Helping Your Students Make the Correction Connection
By Emily Yewell Volin of Dance Informa
As a teacher we must give our students corrections, but how can we help them to make the connection between correction and improvement? How can we keep them motivated while critiquing their efforts and help them turn corrections into achievements? Dance Informa reached out to professional teachers and adjudicators for their tips on giving constructive criticism and empowering critiques.
Giving corrections constructively
Ballet teacher/coach. Arleen taught at the 2010 International Ballet Competition USA School and is co-author with Dr. Kenneth Laws of The Physics of Dance, 2008, Oxford University Press. Suganosystem.com.
I believe the more ways I can stimulate and affect the senses (sight, hearing, touch) in delivering corrections, the more I am able to maximize my efforts in helping them hone their technique and performances.
I usually work on the technical aspect first and then address the stylistic. But sometimes this doesn’t work because the style impacts the execution. That’s when I use the time to deconstruct in order to make it all work.
Dancer with Keigwin + Company, adjudicator for Headliners
You can overload a student or a class with information and corrections. It’s really your tone and delivery that make students receive and perceive what you are saying.
Give students time to process corrections
I think you have to know your dancers and their information threshold. For a teacher/coach, you have to have a sensibility and sensitivity to how much a student can realistically process.
There are days you need to push your students. You have to remember you are a person working with other people who want to be there. It’s easy to push your students and want them to work really hard. But, I think if you see someone is having a day, just back off. You probably have days too.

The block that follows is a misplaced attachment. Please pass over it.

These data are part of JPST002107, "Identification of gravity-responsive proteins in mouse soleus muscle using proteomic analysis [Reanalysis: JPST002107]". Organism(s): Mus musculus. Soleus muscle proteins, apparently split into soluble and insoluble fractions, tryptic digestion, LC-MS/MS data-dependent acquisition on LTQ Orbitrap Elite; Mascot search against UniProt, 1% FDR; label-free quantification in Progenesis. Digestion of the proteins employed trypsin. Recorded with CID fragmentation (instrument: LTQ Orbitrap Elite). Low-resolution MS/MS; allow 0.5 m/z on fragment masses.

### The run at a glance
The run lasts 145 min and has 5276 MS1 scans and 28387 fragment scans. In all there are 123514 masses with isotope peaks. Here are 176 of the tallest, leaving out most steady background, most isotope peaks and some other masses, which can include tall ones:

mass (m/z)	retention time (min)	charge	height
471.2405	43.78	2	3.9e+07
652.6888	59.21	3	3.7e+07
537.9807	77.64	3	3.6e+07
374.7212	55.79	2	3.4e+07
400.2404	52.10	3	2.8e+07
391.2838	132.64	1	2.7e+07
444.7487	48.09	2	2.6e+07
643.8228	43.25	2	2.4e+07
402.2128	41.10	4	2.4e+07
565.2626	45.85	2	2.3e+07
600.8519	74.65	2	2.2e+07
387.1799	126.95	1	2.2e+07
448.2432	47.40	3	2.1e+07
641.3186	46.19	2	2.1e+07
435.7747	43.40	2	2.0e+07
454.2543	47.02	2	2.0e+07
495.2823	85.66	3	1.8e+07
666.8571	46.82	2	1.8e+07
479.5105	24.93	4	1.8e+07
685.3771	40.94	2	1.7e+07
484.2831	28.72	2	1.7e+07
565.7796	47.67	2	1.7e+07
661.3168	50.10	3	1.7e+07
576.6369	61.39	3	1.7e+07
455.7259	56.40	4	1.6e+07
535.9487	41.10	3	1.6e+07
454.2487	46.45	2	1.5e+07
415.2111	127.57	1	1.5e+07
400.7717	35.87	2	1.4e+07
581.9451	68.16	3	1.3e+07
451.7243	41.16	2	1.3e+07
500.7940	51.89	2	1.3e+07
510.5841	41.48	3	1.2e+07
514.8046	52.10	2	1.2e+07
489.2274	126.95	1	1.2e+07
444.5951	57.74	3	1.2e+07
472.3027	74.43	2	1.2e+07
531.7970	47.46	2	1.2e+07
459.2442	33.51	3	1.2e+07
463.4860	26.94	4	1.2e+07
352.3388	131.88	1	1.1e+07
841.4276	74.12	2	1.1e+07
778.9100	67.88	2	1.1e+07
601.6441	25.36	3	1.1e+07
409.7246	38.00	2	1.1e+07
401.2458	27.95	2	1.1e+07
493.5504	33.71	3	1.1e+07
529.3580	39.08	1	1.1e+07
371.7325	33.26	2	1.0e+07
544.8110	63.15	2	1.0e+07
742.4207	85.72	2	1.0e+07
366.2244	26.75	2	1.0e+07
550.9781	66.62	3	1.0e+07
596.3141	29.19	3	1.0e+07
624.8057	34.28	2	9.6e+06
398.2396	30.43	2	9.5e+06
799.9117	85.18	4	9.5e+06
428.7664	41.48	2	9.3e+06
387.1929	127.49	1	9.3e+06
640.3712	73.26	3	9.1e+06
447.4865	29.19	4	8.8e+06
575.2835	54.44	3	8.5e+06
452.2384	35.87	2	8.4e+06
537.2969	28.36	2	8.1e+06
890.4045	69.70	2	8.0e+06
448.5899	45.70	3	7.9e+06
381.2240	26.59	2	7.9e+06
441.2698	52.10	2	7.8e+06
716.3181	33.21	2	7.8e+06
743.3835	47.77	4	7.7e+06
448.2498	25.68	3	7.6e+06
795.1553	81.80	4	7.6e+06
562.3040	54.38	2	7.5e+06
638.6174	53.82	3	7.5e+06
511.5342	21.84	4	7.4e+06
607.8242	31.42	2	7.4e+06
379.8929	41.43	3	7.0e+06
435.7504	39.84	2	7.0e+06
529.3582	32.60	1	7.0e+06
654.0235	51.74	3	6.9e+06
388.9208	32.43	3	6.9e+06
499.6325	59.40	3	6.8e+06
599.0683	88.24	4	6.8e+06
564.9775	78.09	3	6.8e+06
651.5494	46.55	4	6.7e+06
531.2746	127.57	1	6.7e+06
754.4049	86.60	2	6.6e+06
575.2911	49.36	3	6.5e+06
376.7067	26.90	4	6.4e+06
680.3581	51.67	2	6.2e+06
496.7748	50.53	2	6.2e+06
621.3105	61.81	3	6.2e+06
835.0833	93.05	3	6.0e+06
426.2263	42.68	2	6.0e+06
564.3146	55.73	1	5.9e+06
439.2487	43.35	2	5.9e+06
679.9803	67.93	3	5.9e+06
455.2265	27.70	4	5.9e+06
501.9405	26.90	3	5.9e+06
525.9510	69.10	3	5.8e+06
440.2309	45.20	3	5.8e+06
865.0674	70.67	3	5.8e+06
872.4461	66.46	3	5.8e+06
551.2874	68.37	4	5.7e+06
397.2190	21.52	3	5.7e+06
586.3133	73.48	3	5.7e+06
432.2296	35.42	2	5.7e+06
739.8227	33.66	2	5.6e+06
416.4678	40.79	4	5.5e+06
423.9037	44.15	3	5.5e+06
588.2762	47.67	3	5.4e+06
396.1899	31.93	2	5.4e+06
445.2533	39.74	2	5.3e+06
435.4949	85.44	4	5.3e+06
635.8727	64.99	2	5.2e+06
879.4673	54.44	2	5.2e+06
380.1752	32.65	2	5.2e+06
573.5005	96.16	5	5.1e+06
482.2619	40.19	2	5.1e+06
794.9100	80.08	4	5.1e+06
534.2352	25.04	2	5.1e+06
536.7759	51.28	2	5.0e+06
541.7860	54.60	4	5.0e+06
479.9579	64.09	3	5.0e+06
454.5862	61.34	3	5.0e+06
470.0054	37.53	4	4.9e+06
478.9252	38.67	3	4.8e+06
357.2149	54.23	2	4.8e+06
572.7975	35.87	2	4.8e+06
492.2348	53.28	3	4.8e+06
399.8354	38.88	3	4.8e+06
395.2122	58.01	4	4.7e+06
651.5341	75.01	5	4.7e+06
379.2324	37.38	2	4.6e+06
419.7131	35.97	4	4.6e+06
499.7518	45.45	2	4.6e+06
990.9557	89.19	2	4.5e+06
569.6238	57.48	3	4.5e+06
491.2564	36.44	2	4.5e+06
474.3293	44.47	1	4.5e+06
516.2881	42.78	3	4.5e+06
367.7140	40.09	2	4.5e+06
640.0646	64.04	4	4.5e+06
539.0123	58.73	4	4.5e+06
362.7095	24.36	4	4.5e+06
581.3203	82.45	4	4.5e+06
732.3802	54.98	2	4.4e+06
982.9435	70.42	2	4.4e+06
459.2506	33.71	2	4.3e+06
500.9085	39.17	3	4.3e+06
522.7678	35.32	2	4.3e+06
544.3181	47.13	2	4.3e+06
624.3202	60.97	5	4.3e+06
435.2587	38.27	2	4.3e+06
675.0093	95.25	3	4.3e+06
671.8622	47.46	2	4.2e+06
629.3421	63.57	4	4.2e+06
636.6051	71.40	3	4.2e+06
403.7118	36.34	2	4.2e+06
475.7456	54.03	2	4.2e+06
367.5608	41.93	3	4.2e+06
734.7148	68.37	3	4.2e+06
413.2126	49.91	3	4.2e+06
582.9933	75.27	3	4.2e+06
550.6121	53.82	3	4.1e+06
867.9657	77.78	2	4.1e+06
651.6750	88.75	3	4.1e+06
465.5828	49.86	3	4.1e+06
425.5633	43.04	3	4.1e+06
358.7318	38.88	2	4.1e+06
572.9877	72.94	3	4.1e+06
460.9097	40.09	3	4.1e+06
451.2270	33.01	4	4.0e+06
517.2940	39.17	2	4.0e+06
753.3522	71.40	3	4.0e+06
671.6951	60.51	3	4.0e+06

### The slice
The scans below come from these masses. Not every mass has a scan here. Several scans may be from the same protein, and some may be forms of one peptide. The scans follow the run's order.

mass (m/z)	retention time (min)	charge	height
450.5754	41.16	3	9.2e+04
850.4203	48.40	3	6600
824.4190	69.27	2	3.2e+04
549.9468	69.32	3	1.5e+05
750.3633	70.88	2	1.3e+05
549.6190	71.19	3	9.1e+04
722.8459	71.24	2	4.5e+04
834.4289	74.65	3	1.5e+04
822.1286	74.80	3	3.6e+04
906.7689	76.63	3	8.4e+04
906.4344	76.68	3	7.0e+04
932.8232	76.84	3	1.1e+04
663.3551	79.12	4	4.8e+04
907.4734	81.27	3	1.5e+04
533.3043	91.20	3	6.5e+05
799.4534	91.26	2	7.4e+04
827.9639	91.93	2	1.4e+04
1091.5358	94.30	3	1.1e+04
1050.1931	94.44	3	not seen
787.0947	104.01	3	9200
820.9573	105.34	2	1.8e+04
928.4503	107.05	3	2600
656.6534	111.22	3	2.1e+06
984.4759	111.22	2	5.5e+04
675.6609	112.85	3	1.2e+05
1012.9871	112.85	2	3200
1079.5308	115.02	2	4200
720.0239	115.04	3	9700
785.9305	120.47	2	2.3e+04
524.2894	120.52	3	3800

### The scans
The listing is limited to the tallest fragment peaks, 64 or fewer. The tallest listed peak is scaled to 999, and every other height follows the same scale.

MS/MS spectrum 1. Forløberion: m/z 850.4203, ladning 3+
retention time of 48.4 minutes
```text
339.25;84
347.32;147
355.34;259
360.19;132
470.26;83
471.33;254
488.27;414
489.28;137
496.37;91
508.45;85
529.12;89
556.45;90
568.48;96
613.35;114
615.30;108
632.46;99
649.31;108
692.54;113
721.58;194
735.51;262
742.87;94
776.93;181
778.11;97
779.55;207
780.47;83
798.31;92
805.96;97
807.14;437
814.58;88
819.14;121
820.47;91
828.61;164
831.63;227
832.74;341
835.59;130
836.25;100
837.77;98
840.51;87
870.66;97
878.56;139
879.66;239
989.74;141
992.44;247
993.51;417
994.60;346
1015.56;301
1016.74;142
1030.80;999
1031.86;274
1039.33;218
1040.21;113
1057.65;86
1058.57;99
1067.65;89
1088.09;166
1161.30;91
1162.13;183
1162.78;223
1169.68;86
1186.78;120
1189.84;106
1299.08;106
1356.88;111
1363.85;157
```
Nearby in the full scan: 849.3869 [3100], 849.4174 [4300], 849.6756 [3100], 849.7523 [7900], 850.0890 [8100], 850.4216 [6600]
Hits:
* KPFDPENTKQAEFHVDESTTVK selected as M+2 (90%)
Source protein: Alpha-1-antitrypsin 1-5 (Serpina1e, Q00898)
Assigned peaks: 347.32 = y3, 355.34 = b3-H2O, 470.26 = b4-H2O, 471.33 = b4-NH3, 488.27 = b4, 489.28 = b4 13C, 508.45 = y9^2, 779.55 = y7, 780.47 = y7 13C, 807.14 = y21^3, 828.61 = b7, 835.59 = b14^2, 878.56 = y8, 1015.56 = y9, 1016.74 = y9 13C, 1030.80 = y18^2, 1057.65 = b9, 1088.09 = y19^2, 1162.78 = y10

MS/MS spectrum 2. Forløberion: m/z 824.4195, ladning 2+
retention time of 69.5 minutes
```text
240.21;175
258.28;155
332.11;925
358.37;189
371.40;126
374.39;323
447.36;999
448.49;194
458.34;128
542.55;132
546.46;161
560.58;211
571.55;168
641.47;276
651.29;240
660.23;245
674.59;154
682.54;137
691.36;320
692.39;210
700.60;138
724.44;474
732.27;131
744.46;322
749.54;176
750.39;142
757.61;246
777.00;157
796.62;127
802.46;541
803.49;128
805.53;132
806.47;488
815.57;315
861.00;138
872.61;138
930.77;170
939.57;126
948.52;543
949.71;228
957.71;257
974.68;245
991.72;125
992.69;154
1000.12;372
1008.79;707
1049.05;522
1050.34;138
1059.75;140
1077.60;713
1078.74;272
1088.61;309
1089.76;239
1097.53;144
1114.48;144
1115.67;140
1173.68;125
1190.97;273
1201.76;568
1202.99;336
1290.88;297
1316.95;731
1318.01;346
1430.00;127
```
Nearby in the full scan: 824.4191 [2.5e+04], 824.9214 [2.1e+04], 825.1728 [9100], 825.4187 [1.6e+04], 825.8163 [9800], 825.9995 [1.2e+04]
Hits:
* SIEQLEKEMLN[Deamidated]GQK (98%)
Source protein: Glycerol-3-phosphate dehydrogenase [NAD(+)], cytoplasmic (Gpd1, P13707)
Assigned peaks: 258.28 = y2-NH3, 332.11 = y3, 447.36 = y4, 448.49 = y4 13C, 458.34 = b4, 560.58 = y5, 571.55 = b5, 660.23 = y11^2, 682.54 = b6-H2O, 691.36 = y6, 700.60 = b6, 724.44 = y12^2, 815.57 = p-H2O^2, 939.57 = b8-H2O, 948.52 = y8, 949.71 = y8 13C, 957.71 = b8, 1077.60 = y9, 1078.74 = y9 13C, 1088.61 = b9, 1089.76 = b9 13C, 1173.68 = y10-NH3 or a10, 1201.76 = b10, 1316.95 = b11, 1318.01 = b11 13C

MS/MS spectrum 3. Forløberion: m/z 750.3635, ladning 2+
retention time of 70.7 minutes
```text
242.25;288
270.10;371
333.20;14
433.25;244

Artistic Director, Groove Dance Competition, Youtube.com/GrooveDanceComp
With competition critiques we suggest that the instructor view all video critiques before sending them to the students. We also recommend that all students watch their video critiques with their teachers. Having a teacher there to interpret and talk through the corrections is valuable.
Empowering dancers in technique class
My dancers are in class several times a week and typically I give generally the same class three times in a row. The first time is to learn the choreography and pattern of the exercises. The second time they work on the technique, understanding muscle usage and the physics. The third time, I expect them to work on the artistry and put everything together.
Giving corrections in a master class
In a master class I usually reach out to use someone. As an example, saying, “This person is doing this wrong, I’m going to correct them, but lots of people here can apply this correction to this common mistake.”
I gear master classes toward dance training. This is my time to really evaluate specific movers. I go into these classes to inspire. You are not going to change years of training during a master class.
Giving corrections at a performance, competition or audition
I look at a dancer’s overall movement quality instead of judging the choreography and give them information about overall stage presence. I’m talking about focus, use of space and communication - not just dancing through the music.
An adjudicator has three minutes to give a one-way correction. You are not going to change the way a dancer dances in three minutes of corrections. If the adjudicators like the choreography, that’s great. If they like the costume, that’s great. But if they feel the choreography and the costume detract from the dance, we want them to focus on the student. The comments in the critique are for the students.
I use a method I developed while on the road as a rehearsal director. I take notes during rehearsal and when I get home, I type in everyone’s name on a list for a given piece of choreography. Then, with each note, I go through the list, and under the dancer’s name, type out the note. When I’m done, I print out the entire list, cut it up and deliver it to each dancer. If there is a general group note, I type this at the beginning of their personal notes. This is something that they have and can reference at a later date. They don’t have to come and ask me because they have it in writing.